Electronic Armageddon

Grad seeks to protect power grid from solar flares

When the topic is natural disasters, John Kappenman thinks big.

He’s not concerned about tornadoes or flooding. He’s not worried much about earthquakes or avalanches. He doesn’t even get worked up about a tsunami.

His concern is of a larger magnitude—the kind of natural disaster that would make Hurricane Katrina look like a waterspout. The kind of disaster that would decimate life as we know it. The kind of inevitable disaster made all the more horrific by the fact that its effects are preventable with the right precautions.

Since shortly after he graduated from State in 1976 with a degree in electrical engineering, Kappenman has been studying the effects of severe solar flares, in particular the danger those flares pose to the nation’s power grid.

“We built a high-tech infrastructure without any awareness of how catastrophic these threats could be,” says Kappenman. “It’s something that could put millions of lives at risk.”

His first and longest assignment
Kappenman has been studying solar flares and the threat they pose to the power grid since he started his engineering career with Minnesota Power.

“It was one of the first assignments I got when I graduated from South Dakota State University,” Kappenman recalls. “We thought it was a small problem that could easily be solved. That’s why I got stuck with it.”

It came from outer space
A solar flare packing enough power would be capable of generating a blast of energy so strong that it could knock out the electrical grids over most of the planet, putting millions of lives in jeopardy.

While it may sound like the plot of a bad disaster movie, it’s not science fiction. It’s science fact.

According to Kappenman, it’s not a matter of if the solar flare will take place so much as it’s a matter of when.

“The odds are 100 percent,” Kappenman says of the likelihood of such a large blast of energy from the sun. “There’s nothing more certain.”

Solar storm blasts Quebec
Kappenman and others concerned about the threat from solar flares point to March 13, 1989, when two solar blasts knocked out power in Quebec. For nine hours millions of customers were without electricity. While that’s hardly a disaster, it may be a harbinger.

John Kappenman

Kappenman notes that the 1989 solar blasts were one tenth of the size of flares that struck Earth in 1859 and 1921. Fortunately, in 1859, much of society was not electrified and even in 1921, the power grid was not developed to the point where it played a significant role.

A solar storm of the magnitude that reached Earth in 1859 or 1921 would melt or burn out the copper windings and leads in high voltage transformers, ushering in a modern version of the Dark Ages.

“Through the work that we’ve done, we know it’s probably one of the largest natural disasters that could happen,” Kappenman says.

That work has led Kappenman to form his own company, Storm Analysis Consultants. From his base in Duluth, Minnesota, Kappenman has taken his message to lawmakers, policymakers, and power company executives.

Kappenman’s travels have taken him from the committee rooms of Congress, where he has testified about the power grid’s vulnerability, to power company boardrooms, where the leaders of utility businesses are looking for answers.

In 2010 Kappenman was among a panel of experts featured in Electronic Armageddon, a program about the threat of solar flares that aired on the National Geographic Channel. In the course of a few weeks in the fall, Kappenman was a presenter at the First World Summit on Infrastructure Security in London, England; he took his message to the U.S. Army War College in Carlisle, Pennsylvania; and he worked as a consultant in New Mexico.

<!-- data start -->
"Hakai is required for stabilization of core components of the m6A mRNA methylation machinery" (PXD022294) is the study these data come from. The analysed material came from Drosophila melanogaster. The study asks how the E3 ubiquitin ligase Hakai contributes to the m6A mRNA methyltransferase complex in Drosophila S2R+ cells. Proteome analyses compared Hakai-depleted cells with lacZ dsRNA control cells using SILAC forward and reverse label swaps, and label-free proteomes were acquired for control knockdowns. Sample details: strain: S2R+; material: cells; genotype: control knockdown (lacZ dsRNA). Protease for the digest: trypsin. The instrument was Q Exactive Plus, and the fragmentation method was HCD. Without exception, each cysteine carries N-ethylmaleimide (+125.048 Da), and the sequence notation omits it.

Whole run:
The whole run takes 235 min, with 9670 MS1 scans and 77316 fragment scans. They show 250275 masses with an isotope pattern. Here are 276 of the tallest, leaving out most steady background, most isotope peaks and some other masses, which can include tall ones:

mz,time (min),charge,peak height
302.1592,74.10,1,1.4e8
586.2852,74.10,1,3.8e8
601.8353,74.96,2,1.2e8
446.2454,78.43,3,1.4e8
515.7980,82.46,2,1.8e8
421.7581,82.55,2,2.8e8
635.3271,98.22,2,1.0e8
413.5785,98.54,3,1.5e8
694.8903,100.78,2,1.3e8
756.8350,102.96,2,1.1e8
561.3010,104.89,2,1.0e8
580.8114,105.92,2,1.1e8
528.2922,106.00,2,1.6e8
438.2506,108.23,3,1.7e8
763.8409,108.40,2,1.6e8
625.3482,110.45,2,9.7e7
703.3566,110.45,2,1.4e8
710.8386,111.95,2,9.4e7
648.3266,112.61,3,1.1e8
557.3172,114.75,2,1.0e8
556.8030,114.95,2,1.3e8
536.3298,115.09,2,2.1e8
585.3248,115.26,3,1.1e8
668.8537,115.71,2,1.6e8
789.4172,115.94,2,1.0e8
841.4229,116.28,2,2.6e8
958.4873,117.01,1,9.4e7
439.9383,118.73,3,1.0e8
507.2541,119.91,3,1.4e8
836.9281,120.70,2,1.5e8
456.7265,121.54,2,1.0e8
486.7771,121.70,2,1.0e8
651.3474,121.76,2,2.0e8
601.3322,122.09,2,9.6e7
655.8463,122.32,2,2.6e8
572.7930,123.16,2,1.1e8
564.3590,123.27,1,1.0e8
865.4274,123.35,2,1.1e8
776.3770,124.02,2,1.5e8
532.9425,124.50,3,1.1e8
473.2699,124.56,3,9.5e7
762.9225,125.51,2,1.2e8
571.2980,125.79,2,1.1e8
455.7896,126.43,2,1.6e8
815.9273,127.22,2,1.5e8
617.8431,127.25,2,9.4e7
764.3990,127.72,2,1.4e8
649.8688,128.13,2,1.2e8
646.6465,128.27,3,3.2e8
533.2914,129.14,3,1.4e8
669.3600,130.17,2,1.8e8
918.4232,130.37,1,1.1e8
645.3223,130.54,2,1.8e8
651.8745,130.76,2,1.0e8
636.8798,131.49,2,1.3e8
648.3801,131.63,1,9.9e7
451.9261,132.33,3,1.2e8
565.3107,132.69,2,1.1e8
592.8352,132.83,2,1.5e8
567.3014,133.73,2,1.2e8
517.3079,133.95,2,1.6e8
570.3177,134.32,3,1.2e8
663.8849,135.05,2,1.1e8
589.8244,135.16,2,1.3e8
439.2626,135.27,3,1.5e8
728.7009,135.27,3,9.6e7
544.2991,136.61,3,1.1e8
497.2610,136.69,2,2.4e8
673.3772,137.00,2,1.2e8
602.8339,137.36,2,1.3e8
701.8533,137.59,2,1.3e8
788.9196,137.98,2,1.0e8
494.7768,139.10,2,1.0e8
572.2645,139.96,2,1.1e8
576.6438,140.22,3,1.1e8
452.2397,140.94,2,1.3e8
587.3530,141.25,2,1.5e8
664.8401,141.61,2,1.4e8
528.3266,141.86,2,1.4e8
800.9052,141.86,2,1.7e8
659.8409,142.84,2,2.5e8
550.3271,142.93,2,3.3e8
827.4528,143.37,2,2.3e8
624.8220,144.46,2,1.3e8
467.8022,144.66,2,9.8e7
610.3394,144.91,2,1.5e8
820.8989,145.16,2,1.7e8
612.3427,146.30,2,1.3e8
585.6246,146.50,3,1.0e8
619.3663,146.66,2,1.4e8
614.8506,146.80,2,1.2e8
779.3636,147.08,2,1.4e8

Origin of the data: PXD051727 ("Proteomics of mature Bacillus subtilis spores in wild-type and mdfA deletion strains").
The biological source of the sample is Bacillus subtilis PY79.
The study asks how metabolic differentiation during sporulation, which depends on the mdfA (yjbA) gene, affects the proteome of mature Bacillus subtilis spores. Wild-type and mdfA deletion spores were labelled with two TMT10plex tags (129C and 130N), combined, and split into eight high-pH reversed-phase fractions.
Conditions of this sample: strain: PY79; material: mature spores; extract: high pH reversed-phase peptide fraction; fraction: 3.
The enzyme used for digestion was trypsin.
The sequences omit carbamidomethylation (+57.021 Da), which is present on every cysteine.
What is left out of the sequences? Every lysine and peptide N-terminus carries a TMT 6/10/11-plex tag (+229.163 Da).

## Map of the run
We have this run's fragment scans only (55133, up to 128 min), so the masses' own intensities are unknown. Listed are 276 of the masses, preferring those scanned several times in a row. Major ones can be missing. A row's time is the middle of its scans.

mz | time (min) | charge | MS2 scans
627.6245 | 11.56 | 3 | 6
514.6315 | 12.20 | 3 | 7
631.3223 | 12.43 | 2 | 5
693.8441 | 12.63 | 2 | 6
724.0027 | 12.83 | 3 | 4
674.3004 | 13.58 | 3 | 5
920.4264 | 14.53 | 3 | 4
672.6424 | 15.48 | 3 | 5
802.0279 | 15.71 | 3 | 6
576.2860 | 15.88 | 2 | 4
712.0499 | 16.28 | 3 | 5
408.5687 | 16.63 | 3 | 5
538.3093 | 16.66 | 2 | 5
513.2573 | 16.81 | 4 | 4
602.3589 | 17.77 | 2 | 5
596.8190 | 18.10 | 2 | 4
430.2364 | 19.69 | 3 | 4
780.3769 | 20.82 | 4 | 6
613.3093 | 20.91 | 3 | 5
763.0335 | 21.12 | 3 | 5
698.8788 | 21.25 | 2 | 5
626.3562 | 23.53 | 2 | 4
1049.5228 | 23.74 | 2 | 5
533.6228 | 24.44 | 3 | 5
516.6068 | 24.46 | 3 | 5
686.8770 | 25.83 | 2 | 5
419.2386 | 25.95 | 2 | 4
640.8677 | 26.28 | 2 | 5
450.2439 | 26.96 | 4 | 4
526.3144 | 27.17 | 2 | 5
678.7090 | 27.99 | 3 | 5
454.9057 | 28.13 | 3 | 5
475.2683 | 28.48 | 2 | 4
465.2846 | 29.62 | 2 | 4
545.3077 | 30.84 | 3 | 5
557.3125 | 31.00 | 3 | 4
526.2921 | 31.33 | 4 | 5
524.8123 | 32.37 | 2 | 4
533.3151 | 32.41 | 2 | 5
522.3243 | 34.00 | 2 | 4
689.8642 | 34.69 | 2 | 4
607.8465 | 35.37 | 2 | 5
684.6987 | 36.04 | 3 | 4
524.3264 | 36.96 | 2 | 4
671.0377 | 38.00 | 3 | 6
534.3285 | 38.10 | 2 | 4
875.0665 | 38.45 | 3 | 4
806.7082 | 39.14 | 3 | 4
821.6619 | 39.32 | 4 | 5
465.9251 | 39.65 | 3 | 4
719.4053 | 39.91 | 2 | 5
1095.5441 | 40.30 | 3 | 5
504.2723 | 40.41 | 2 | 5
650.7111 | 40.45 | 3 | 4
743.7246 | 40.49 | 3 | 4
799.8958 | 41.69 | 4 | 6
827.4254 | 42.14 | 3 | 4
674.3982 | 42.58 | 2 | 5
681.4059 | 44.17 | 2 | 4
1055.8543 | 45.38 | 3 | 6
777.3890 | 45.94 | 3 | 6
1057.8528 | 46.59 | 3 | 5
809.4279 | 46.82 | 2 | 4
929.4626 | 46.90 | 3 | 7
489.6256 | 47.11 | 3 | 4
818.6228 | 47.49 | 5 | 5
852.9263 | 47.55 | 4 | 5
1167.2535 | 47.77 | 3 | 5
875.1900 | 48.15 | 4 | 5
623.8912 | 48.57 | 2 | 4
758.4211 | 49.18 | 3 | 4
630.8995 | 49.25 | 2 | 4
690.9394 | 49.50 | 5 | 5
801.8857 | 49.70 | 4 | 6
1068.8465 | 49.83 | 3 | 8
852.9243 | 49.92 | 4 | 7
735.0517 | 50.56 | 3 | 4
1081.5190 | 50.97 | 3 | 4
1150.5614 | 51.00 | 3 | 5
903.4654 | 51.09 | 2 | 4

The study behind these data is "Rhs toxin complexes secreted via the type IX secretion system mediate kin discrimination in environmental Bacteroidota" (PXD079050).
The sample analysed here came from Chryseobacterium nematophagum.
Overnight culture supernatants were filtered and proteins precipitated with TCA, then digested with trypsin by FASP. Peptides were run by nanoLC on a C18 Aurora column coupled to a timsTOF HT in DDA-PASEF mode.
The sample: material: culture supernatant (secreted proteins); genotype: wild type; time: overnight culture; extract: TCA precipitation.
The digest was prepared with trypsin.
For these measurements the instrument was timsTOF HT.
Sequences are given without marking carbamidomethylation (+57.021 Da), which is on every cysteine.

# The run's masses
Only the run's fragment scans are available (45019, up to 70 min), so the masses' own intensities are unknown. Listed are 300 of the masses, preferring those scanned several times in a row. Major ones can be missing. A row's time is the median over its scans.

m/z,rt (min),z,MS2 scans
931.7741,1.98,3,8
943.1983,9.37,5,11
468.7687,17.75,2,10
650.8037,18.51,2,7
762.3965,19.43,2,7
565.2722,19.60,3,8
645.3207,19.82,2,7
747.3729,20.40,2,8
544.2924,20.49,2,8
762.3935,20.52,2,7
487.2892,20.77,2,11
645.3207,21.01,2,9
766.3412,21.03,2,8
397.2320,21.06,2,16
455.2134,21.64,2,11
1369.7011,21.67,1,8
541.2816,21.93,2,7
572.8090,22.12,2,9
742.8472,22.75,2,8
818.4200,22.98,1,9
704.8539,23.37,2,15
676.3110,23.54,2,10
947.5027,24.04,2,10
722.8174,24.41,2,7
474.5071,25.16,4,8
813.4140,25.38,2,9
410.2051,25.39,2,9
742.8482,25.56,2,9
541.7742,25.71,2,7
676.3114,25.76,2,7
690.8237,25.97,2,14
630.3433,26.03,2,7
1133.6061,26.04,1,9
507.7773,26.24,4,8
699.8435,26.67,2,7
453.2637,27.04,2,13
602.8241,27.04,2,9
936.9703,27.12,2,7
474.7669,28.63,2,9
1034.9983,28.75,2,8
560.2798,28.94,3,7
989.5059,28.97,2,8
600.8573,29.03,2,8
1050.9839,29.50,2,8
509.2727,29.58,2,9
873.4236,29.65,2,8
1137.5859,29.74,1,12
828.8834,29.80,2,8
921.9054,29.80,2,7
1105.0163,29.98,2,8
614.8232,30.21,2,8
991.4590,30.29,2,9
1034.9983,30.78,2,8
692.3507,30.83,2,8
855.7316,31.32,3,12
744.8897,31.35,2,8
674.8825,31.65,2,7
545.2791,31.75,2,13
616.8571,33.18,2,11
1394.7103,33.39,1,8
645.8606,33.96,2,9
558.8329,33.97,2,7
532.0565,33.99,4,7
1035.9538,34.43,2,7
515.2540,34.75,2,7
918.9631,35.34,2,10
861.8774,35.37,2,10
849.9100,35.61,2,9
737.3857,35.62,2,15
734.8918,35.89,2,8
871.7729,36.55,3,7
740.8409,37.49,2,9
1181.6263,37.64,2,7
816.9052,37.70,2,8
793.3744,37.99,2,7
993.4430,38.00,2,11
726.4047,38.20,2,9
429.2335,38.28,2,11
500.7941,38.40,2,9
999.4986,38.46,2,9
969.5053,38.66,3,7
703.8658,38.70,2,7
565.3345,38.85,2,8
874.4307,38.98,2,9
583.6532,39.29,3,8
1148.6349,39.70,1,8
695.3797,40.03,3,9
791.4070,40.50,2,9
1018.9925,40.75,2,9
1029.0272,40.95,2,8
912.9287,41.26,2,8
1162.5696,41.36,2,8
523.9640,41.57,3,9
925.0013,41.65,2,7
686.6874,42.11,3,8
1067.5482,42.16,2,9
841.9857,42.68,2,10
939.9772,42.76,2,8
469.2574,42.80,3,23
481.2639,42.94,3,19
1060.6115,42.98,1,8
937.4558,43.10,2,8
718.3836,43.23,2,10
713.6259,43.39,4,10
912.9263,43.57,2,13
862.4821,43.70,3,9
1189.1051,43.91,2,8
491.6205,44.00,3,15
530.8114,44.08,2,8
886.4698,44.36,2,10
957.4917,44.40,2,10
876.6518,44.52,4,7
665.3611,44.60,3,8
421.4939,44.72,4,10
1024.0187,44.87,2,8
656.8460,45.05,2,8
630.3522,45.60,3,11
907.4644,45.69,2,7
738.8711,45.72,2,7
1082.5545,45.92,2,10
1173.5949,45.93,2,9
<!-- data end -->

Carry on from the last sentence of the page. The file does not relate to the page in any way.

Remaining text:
Progress as more hear the message
After years of describing a threat that sounds too incredible to be true, Kappenman finds that people are beginning to listen to his message.

Legislation in Congress would mandate coordinated action against the threat posed by solar flares. That threat, according to Kappenman, starts with the flare and impacts Earth through a geomagnetic storm caused by the flare. The geomagnetic storm then disrupts the power grid.

Kappenman, of course, is an engineer. Show him a problem and he’ll look for a way to fix it. And a fix does exist to protect the power grid from solar flares. It just won’t be easy.

Kappenman likens protecting the power grid to making a building earthquake safe after it has already been built.

“Realistically, the best response is to modify the design of the current power grids,” Kappenman says, noting that weather-related protections have been worked into the grid in the past. Protecting against solar flares could be accomplished by adding protective devices—think of them as larger, much more expensive surge protectors—to the grid.

“It’s not that expensive in the grand scheme of things,” Kappenman says of the upgrade.

100 companies need to take action
Even if Congress mandates protecting the grid, coordinating the effort would be a Herculean task.

“In the United States, there are about 100 large companies and organizations that would have to act in a coordinated fashion,” Kappenman says.

In the meantime, Kappenman soldiers on, taking his message to anyone who will listen. And, despite a growing consensus that something needs to be done, the power grid remains unprotected against a disaster that’s heading for Earth just as surely as the sun coming up in the morning.

By Kappenman’s calculations, the frequency of solar storms is erratic, occurring between once every thirty years and once every 100 years.

“They will occur again,” Kappenman says. “Given sufficient time, it is a certainty.”

Dana Hess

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